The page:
Binary Pulsar Gives Up Secrets And Then Falls Into a Gravitational Well

Binary Pulsar Gives Up Secrets And Then Falls Into a Gravitational Well


Astronomers have measured the space-time warp that is produced by the intense gravity exerted by a pair of stars. They also found out the mass of a neutron star before it vanished from the view.

An international team of astronomers managed to measure the space-time warp produced by the intense gravity of a binary star, J1906 and determined the mass of a neutron star — just before it vanished from view.

The pulsar spun and emitted a lighthouse like beam of radio waves every 144 milliseconds. It orbited its companion star in a little under four hours.

Ingrid Stairs, professor of physics and astronomy at the University of British Columbia, said, “By precisely tracking the motion of the pulsar, we were able to measure the gravitational interaction between the two highly compact stars with extreme precision. These two stars each weigh more than the Sun, but are still over 100 times closer together than the Earth is to the Sun. The resulting extreme gravity causes many remarkable effects.

Astronomers used the general relativity theory to explain the neuron star’s behavior. According to general relativity, the neutron star wobbles like a spinning top as it moves through the gravitational well of a massive, nearby companion star. Orbit after orbit, the pulsar travels through a space-time, which is curved. This impacts the star’s spin axis.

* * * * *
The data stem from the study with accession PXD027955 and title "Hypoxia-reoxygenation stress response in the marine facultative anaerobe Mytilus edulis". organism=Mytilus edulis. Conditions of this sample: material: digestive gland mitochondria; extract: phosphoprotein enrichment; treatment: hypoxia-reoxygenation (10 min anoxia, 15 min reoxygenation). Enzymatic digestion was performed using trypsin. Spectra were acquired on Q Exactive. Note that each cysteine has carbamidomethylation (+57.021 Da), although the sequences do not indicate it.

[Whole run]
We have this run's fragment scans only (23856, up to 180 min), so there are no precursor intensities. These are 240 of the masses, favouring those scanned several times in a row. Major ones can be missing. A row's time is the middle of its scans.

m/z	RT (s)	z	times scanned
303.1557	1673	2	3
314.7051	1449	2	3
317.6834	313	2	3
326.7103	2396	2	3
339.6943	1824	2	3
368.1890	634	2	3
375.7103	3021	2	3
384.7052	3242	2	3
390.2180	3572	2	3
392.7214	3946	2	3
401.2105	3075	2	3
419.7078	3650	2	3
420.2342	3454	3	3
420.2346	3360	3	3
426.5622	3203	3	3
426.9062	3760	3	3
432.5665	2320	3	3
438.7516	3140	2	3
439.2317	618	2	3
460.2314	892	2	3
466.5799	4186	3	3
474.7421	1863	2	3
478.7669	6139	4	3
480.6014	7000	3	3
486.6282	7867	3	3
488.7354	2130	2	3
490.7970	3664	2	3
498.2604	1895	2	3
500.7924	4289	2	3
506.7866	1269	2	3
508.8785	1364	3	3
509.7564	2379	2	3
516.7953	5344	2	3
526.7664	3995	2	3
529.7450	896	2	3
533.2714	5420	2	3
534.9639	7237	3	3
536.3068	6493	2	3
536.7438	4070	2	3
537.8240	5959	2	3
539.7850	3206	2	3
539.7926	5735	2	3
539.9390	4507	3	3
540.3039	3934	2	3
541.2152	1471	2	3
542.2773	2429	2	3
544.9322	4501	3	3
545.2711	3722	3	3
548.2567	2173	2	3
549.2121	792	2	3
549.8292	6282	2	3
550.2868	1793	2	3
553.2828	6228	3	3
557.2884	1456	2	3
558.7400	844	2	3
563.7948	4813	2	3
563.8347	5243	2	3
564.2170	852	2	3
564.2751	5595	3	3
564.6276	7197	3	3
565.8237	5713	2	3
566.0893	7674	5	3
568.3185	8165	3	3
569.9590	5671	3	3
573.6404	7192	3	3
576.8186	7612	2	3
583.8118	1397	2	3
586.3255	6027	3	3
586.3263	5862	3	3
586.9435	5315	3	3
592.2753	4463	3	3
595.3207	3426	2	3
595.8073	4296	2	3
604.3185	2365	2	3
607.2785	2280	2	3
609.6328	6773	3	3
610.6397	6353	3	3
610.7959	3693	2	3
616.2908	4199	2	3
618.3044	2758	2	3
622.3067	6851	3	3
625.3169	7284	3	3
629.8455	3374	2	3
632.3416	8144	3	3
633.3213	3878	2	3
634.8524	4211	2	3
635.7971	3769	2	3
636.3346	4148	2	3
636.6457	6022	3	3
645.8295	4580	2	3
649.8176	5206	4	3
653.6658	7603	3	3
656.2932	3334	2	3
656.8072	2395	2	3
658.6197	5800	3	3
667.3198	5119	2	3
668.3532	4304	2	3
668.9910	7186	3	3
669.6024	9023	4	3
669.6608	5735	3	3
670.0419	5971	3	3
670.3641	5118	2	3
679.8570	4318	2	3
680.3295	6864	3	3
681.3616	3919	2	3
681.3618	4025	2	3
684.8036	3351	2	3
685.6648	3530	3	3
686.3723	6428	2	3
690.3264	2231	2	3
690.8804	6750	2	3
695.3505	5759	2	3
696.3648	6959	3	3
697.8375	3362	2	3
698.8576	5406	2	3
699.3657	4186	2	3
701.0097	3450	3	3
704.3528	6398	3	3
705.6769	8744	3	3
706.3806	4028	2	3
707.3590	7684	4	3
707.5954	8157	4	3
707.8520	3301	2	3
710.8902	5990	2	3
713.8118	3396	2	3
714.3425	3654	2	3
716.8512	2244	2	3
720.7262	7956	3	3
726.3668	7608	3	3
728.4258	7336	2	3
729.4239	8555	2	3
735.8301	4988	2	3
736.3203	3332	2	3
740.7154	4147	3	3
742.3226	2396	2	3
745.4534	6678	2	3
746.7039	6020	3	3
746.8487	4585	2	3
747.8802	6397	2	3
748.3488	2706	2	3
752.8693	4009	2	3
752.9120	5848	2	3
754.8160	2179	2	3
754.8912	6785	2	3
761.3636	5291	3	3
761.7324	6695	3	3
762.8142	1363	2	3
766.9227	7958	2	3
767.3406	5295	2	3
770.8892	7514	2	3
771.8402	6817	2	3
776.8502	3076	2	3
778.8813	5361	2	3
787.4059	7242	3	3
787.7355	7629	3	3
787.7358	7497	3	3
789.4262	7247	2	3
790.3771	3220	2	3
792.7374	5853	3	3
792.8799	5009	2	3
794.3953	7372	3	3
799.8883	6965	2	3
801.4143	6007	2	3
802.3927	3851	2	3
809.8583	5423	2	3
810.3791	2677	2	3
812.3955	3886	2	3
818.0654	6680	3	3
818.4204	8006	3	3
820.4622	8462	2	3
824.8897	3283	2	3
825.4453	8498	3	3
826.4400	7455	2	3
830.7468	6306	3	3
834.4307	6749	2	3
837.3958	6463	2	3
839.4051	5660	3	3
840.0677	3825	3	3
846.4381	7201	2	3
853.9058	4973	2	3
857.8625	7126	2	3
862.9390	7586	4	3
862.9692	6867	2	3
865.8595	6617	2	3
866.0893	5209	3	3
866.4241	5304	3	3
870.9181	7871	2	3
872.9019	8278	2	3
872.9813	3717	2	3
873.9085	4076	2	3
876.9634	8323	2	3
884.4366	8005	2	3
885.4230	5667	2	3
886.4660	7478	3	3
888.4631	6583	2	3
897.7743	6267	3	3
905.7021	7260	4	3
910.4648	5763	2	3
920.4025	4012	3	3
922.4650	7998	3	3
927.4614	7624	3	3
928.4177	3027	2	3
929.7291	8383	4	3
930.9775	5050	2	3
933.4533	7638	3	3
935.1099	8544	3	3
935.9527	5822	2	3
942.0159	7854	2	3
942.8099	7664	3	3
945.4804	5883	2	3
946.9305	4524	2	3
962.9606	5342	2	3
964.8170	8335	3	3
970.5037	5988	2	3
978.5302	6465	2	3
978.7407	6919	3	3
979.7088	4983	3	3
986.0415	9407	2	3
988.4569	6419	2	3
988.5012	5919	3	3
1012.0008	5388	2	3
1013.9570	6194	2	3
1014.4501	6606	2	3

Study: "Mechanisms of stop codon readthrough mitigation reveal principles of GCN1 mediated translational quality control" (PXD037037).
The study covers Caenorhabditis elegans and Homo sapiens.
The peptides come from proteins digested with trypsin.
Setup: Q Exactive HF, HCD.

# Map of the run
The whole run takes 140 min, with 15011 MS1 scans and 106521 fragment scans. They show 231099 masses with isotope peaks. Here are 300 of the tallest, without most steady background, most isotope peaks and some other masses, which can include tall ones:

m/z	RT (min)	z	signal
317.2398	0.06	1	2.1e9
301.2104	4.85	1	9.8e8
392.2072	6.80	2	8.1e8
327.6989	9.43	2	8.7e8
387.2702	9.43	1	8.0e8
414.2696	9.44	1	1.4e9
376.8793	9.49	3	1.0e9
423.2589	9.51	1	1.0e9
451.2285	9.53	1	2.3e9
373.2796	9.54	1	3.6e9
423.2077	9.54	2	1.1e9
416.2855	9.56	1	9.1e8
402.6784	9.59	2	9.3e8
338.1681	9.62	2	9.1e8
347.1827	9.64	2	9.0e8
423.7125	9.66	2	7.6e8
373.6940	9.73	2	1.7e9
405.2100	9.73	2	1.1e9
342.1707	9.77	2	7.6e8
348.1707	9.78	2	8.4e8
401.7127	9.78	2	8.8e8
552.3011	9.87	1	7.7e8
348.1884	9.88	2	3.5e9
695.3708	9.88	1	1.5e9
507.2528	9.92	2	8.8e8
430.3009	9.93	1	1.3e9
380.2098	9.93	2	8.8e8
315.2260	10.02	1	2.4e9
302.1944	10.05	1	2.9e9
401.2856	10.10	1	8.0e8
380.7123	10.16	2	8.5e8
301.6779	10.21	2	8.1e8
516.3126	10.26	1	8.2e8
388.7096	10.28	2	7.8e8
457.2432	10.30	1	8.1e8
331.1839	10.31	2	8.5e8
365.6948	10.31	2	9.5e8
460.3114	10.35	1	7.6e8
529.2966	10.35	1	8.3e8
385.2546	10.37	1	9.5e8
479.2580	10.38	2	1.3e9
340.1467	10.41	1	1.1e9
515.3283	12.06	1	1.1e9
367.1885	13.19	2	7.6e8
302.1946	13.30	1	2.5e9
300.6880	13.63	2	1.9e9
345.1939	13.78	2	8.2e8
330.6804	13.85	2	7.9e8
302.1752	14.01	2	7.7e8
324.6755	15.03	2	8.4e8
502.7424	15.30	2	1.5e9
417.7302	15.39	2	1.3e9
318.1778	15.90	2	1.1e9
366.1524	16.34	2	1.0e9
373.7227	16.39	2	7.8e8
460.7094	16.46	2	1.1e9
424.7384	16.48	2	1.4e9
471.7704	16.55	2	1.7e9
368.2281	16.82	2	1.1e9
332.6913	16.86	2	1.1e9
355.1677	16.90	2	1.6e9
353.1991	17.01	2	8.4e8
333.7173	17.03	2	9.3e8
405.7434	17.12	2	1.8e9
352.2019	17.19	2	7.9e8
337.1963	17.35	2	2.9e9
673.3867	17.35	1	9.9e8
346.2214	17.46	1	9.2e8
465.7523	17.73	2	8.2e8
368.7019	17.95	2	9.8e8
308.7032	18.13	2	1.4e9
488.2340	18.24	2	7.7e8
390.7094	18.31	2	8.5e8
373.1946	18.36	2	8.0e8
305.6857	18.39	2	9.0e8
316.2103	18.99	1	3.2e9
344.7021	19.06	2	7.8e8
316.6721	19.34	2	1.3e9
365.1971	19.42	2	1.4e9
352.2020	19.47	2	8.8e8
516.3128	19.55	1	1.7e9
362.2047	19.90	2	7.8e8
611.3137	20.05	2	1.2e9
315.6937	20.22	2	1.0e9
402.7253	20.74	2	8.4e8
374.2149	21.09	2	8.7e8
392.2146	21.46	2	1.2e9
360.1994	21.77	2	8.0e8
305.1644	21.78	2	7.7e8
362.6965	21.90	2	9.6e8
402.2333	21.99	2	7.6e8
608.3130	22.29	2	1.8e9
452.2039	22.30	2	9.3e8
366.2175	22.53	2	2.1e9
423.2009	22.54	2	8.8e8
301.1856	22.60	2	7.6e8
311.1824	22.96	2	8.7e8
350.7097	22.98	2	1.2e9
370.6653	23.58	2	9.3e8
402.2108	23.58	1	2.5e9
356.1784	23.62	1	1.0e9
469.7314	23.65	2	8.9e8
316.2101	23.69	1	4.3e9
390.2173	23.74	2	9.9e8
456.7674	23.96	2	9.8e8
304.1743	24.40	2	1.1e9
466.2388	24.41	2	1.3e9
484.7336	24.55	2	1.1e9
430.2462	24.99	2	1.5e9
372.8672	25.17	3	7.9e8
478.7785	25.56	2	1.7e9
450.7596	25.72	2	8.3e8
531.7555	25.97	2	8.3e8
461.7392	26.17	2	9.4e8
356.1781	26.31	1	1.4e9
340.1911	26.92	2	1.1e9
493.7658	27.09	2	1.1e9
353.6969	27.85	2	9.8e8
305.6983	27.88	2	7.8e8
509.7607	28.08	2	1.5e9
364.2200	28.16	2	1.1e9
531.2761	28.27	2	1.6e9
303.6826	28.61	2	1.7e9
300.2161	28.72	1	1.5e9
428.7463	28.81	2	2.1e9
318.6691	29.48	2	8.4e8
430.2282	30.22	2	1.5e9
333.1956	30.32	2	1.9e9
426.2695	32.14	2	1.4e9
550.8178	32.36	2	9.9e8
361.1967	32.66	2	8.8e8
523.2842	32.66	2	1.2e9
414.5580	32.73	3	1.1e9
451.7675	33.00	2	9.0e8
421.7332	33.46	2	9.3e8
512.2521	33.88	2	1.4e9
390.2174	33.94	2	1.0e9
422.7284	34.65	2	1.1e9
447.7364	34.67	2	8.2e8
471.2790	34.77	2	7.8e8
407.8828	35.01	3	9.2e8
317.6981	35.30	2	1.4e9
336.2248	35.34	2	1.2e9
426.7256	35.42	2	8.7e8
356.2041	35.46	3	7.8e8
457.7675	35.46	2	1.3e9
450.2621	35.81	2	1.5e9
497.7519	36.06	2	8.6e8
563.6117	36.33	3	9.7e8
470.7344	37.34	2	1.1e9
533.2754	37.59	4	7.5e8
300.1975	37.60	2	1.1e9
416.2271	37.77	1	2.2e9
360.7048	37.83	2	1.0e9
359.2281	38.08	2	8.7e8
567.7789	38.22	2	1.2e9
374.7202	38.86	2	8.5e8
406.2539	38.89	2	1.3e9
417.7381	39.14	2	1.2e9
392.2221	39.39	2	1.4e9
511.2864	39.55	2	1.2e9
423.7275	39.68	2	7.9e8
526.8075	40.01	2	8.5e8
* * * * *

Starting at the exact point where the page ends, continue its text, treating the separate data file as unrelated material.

Study researcher Joeri van Leeuwen, an astrophysicist from the Netherlands Institute for Radio Astronomy, said that because the spin axis of the pulsar has wobbled so much, the pulsar can no longer be seen even by the most powerful telescopes on Earth. It could take about 160 years before the pulsar would wobble back into view.

“Through the effects of the immense mutual gravitational pull, the spin axis of the pulsar has now wobbled so much that the beams no longer hit Earth,” added Joeri van Leeuwen .

Astronomers have only measured the mass of only a handful of double neutron stars. J1960 is the youngest of all the double neuron stars to ever have been measured. It is located 25,000 light years from the Earth.